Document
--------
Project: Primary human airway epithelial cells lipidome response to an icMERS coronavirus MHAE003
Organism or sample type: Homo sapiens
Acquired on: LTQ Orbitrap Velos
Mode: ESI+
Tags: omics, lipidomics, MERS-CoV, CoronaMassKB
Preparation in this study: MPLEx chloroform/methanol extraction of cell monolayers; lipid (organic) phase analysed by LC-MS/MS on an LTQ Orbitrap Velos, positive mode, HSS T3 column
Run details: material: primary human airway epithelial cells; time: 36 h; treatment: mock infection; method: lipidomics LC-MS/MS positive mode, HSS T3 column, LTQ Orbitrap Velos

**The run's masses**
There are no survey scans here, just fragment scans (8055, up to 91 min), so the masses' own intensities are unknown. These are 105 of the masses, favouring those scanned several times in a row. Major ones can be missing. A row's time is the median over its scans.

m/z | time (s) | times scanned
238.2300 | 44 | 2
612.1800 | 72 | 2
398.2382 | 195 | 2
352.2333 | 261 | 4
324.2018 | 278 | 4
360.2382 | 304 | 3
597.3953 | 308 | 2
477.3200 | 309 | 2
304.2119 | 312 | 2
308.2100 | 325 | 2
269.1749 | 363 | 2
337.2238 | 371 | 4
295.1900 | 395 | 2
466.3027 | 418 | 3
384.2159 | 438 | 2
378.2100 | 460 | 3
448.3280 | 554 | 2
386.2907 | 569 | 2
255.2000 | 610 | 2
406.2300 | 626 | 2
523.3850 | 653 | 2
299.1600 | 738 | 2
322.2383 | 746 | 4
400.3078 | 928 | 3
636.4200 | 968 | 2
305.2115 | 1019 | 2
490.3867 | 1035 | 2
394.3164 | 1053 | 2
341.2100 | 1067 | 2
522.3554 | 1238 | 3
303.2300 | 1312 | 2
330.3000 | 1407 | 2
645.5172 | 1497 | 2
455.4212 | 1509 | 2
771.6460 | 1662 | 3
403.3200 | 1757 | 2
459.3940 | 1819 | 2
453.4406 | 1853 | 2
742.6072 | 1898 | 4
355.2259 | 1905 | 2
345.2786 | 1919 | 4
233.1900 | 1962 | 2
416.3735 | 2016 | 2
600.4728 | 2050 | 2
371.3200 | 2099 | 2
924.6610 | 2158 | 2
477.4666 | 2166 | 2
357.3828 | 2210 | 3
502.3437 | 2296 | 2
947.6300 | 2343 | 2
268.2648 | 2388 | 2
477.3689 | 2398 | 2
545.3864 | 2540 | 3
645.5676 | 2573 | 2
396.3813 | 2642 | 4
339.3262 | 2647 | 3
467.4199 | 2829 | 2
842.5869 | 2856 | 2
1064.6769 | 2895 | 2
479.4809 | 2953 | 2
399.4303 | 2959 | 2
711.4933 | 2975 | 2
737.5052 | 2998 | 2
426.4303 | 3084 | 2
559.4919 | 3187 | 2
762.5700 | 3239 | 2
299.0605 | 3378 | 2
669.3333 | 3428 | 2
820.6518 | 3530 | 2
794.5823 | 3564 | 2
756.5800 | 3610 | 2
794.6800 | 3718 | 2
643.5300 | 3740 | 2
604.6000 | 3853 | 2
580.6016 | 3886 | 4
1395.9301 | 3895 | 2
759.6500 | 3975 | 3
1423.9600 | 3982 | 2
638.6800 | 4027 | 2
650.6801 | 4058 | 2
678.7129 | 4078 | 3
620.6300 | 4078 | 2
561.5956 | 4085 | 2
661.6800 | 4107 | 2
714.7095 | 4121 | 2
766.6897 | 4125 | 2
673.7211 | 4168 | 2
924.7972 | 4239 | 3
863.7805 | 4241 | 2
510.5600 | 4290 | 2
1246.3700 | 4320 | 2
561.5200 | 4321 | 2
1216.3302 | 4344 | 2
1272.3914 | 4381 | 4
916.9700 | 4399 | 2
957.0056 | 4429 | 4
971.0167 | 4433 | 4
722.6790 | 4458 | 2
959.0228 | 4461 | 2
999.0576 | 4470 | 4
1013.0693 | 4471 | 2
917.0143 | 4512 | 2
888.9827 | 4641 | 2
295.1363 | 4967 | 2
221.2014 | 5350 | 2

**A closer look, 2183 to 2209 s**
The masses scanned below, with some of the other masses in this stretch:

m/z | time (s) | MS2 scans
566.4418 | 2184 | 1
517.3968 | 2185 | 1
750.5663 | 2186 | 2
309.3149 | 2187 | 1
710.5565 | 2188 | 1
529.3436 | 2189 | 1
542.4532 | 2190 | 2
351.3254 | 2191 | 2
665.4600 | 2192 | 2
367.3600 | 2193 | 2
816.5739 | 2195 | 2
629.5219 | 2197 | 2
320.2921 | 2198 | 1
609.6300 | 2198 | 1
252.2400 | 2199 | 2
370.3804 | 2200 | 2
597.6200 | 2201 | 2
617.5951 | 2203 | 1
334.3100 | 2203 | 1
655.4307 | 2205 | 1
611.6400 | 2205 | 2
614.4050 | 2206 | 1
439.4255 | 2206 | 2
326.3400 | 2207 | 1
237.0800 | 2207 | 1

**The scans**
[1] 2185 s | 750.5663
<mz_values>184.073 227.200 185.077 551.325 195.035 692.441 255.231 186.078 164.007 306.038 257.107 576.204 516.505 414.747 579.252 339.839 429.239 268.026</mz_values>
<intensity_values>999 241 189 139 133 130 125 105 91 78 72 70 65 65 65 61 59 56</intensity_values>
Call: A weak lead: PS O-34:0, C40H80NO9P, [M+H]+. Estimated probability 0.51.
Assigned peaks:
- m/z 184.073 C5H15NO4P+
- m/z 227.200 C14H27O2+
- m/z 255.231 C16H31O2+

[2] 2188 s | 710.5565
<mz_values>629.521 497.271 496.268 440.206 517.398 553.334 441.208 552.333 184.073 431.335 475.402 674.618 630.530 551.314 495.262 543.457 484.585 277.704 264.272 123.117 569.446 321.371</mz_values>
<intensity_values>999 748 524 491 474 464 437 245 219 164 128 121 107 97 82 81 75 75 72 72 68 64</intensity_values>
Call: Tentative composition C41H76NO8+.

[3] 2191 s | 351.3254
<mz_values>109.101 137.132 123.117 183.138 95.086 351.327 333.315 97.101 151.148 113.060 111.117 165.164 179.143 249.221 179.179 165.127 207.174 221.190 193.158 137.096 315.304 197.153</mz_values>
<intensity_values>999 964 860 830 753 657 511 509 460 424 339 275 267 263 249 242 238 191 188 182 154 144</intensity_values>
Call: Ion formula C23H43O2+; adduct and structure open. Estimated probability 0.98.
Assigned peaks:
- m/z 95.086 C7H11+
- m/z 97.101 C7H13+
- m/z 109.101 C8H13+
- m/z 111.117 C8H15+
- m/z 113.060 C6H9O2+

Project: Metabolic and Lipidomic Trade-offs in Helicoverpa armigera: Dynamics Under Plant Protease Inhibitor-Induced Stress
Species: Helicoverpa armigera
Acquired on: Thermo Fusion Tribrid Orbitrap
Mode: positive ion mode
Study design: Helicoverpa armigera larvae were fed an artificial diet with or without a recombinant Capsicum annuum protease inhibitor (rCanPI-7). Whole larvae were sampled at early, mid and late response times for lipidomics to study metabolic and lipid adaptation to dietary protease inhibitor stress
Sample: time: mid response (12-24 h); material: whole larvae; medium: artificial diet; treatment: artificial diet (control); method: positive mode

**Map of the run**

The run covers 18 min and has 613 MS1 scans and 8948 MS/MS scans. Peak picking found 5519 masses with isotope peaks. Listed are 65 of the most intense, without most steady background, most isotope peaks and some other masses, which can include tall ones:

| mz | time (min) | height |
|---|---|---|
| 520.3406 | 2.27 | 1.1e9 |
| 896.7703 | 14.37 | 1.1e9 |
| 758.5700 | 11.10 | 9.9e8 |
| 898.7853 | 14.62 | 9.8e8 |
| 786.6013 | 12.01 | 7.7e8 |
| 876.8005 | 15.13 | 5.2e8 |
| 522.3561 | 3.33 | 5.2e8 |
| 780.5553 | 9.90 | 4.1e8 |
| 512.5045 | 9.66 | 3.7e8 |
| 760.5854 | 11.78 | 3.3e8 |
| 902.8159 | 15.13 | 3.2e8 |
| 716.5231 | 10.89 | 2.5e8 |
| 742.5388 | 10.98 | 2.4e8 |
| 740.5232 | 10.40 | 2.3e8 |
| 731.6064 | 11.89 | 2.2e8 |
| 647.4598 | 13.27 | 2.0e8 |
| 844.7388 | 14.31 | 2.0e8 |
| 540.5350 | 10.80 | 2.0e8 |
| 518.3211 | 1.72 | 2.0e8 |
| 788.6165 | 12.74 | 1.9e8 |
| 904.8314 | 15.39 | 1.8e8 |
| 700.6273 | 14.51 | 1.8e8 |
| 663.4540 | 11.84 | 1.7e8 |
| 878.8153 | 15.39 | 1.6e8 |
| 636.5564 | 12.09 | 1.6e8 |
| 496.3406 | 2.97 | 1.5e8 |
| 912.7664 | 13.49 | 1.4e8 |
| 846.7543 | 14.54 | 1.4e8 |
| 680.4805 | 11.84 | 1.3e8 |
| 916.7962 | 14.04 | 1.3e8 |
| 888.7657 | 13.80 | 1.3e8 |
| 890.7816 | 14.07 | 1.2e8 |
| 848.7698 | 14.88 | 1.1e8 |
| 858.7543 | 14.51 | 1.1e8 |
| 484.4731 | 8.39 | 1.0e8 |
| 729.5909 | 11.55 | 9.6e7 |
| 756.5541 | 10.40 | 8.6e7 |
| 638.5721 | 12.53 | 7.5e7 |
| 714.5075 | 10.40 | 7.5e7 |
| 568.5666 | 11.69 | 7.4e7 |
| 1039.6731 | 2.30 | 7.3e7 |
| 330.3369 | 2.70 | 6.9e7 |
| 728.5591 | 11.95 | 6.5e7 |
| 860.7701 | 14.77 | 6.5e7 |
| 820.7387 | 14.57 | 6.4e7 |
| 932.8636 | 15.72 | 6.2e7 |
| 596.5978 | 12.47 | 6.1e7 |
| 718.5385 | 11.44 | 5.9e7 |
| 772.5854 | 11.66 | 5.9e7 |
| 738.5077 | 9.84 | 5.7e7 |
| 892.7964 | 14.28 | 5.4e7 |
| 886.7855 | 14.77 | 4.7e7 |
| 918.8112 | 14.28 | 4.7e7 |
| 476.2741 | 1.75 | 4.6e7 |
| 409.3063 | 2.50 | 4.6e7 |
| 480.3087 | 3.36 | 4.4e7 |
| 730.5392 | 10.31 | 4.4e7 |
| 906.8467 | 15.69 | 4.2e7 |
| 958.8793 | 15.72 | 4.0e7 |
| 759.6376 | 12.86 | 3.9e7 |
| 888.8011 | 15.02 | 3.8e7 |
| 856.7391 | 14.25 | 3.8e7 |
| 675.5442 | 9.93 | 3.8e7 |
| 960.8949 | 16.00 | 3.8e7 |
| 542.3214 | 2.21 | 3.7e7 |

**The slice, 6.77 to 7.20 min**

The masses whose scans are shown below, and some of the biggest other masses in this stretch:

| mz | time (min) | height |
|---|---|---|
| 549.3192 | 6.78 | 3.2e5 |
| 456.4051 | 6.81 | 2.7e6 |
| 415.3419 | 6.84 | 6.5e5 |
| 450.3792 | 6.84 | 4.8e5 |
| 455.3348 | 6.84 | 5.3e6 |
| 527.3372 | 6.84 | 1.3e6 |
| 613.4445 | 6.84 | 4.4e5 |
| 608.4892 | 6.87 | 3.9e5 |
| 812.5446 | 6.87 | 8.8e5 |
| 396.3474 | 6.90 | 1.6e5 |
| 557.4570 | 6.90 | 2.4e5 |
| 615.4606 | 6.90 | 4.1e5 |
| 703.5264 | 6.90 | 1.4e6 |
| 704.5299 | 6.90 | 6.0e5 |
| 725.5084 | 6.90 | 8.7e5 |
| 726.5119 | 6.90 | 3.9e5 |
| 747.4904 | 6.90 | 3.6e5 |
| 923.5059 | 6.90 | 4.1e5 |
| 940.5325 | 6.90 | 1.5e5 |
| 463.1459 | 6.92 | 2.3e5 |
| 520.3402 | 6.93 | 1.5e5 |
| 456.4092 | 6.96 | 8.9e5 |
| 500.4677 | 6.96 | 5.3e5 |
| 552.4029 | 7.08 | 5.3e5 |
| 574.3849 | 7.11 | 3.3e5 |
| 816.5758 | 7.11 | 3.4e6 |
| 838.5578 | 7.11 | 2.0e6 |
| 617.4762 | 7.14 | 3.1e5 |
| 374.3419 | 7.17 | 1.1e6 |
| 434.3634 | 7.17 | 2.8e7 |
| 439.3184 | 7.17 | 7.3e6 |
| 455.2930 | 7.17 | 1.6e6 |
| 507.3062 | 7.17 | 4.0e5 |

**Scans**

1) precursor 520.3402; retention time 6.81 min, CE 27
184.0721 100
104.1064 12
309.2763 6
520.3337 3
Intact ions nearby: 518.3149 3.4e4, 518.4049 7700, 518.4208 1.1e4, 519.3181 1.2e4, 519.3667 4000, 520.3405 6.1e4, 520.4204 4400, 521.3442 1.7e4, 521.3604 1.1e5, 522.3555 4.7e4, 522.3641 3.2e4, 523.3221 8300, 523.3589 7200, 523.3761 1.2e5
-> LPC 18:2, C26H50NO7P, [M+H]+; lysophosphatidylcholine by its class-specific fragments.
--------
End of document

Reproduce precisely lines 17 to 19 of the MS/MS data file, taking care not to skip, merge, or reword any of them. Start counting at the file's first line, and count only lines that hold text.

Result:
597.3953 | 308 | 2
477.3200 | 309 | 2
304.2119 | 312 | 2